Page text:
What are best practices for secure password distribution after a data breach?

After an information security data breach, it might seem like a good idea to create new user IDs and passwords for all employees in the user directory. But is there an easier way to handle the aftermath of a data breach? Find out more in this IAM expert response.

Our enterprise recently had a breach and had to create new user IDs and passwords for many users. What's the most secure way to inform the users of these new IDs when email is so inherently insecure?
Creating new usernames after a breach provides little assurance that the breach won't happen again and takes a significant amount of time and energy; it also creates a variety of gaps, such as tying data from the old account activity to the new. There should be a standard for usernames across all systems and applications. I would recommend using employee identification information, such as first name and last name or an ID number you associate with each employee for HR purposes. This will have the added benefit of simplifying the termination process as well.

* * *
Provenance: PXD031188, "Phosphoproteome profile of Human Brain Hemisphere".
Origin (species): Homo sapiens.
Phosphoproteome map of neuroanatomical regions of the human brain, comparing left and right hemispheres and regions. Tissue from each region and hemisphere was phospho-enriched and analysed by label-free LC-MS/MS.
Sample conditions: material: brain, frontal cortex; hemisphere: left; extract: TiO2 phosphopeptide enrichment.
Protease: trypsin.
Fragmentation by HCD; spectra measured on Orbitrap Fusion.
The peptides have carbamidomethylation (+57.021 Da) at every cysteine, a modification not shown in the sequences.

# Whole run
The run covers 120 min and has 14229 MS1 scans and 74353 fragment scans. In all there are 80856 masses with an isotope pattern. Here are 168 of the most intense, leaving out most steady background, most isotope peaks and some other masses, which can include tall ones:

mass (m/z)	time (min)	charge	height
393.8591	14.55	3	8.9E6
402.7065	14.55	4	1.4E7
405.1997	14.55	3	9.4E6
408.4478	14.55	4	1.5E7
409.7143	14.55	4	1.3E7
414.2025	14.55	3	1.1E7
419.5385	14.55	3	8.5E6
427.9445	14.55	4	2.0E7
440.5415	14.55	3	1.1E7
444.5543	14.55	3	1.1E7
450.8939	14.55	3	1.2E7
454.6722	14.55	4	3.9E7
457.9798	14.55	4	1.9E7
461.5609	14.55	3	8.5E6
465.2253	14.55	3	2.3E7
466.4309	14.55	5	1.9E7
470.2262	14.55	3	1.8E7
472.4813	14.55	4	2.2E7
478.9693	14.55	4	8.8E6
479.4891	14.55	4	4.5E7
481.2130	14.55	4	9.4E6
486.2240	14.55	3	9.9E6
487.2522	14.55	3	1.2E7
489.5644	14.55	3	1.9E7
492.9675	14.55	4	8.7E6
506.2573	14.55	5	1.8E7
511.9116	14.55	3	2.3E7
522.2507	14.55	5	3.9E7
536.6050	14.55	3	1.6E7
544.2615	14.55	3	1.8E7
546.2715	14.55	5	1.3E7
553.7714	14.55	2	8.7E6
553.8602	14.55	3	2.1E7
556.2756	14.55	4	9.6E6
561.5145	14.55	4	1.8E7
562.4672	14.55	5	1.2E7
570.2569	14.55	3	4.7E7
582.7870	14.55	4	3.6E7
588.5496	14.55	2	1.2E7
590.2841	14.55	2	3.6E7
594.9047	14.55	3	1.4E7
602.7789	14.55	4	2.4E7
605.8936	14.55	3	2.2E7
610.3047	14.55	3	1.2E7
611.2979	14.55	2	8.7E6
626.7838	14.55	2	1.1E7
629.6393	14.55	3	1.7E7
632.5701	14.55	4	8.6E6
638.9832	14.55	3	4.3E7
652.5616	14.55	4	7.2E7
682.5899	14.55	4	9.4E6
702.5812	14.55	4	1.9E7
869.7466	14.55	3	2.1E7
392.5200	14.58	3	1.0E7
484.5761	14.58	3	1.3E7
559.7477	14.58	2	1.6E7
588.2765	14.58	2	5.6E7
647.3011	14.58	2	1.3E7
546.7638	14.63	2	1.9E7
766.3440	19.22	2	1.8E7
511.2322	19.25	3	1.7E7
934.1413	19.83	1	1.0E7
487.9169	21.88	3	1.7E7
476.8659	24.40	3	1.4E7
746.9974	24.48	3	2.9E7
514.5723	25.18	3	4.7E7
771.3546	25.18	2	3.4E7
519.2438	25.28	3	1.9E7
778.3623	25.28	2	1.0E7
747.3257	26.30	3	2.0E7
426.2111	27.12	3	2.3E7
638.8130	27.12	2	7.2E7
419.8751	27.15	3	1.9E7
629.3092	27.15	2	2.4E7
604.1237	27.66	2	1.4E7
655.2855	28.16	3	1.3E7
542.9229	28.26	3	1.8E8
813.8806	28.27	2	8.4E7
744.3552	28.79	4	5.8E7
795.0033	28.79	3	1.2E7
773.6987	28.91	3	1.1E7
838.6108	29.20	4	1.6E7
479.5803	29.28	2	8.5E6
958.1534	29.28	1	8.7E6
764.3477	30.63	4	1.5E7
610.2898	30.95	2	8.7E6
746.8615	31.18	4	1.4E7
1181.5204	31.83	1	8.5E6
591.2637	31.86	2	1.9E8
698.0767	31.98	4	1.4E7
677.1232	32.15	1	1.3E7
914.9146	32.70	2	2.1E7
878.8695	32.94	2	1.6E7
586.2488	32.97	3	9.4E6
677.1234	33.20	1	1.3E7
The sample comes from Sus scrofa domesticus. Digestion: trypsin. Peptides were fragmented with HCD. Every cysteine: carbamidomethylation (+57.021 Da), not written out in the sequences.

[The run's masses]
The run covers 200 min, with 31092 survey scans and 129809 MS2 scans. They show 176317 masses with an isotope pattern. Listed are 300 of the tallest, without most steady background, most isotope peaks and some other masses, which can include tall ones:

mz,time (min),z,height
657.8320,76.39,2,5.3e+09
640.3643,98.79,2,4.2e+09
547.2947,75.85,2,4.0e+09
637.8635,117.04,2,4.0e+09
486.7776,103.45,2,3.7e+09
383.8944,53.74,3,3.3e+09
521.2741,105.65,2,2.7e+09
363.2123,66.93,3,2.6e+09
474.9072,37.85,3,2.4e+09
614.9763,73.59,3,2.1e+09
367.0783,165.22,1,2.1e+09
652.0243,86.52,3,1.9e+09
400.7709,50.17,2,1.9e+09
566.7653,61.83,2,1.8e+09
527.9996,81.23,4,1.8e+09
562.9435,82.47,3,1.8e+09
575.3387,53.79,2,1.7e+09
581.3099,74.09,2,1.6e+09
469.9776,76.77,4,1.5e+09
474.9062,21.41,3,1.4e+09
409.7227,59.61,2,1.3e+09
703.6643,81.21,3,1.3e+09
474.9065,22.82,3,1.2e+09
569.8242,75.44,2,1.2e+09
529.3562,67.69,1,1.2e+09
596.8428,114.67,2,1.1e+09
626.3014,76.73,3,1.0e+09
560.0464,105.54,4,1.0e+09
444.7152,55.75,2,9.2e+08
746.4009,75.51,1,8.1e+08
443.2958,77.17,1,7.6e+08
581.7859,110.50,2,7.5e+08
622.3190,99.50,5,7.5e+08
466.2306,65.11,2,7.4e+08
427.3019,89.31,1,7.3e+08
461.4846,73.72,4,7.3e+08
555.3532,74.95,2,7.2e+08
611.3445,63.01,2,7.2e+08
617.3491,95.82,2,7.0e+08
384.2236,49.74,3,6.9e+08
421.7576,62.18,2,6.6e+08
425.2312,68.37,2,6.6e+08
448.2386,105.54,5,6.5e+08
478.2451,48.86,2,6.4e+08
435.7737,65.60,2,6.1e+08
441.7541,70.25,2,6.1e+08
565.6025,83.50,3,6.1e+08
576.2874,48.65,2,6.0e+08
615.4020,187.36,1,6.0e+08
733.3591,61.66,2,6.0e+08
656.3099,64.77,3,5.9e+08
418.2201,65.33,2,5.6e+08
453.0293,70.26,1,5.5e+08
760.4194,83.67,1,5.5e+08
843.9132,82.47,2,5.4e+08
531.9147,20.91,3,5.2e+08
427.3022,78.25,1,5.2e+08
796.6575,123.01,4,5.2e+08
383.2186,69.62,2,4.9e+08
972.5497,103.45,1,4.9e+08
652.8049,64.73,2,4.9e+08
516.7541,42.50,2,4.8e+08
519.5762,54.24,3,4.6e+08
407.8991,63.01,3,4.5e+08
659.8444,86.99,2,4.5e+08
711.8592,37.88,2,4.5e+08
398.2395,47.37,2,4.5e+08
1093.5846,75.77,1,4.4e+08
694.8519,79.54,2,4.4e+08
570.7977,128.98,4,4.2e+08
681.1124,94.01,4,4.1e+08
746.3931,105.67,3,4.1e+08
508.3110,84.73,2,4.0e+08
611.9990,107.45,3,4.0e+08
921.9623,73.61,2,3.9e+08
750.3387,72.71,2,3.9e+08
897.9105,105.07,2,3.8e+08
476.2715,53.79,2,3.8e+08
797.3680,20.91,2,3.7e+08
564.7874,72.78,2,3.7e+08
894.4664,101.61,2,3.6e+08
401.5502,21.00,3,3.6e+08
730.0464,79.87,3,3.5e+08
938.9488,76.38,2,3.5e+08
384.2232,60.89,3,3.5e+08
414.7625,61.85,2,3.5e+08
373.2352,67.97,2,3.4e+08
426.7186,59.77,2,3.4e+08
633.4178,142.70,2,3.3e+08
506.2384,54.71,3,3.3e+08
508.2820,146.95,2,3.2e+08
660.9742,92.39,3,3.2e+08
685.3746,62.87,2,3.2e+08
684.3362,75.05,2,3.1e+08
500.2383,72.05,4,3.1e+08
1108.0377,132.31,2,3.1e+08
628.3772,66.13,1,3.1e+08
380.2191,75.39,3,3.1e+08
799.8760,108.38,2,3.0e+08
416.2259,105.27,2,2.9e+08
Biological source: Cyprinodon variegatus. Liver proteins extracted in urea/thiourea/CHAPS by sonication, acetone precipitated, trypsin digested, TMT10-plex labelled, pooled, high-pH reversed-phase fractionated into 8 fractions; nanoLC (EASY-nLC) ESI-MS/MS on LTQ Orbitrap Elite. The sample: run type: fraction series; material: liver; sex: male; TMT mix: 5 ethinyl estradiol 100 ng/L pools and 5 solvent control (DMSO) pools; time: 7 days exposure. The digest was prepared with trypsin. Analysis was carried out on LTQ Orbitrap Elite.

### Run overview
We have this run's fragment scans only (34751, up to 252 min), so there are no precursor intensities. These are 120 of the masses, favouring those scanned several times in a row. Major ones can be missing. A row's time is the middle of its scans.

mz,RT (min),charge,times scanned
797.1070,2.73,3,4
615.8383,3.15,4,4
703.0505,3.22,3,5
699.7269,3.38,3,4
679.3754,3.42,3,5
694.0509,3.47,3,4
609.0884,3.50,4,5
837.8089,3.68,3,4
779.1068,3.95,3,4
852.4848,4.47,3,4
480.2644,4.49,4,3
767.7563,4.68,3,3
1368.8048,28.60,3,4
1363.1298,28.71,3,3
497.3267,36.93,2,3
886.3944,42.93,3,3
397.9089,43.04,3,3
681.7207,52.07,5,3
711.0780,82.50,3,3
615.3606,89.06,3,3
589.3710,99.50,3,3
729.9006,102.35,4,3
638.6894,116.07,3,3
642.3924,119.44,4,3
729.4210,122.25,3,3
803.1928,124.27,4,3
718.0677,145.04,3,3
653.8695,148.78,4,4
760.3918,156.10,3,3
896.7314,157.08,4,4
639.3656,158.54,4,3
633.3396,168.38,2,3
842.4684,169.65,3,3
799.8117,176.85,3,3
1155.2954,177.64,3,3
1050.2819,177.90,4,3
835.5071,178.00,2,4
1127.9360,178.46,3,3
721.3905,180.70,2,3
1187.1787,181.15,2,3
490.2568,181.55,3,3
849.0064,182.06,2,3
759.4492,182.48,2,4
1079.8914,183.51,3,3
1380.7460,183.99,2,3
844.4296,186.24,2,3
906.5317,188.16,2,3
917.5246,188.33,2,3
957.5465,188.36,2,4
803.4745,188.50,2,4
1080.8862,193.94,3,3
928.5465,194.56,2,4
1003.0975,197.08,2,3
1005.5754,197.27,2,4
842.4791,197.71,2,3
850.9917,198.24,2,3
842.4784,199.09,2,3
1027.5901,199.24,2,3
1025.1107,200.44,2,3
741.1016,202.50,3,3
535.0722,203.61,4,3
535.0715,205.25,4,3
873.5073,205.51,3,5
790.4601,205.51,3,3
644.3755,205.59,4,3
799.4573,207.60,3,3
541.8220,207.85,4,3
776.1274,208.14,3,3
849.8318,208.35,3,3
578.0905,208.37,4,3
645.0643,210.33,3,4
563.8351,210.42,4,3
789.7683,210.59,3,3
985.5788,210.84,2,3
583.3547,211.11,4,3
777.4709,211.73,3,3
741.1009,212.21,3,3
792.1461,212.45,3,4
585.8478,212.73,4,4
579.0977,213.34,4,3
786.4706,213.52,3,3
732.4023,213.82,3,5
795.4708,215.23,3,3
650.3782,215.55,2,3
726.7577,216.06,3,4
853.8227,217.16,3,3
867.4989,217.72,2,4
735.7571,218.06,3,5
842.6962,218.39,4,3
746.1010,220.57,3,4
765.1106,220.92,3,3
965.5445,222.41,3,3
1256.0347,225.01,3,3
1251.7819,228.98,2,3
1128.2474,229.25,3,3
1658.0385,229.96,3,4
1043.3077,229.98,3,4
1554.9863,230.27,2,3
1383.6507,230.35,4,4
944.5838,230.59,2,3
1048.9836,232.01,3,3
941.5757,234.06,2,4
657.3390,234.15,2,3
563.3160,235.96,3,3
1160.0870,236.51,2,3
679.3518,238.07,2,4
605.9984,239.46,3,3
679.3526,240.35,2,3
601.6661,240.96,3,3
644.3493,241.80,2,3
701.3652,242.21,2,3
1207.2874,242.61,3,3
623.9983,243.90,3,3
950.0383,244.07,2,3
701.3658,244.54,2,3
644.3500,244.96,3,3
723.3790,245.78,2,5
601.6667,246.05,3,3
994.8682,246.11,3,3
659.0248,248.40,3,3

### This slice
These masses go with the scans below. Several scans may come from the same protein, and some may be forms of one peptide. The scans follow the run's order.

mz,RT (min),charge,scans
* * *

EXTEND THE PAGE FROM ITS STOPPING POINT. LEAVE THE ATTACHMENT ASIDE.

The proper response and secure distribution strategy following a username and password hack would first be to disable...

all of the accounts that may be compromised and reset the passwords to meet stringent complexity requirements. Next put your team's forensic skills to work to determine -- with certainty -- how the enterprise's security controls were breached. Then present those findings to management and present a plan to modify those controls or implement new ones to mitigate the risk going forward.

Changing and increasing the complexity of a password significantly reduces the likelihood of the account being hacked, but only if you've already determined how the original compromise was achieved and appropriately responded to it.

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This was last published in November 2008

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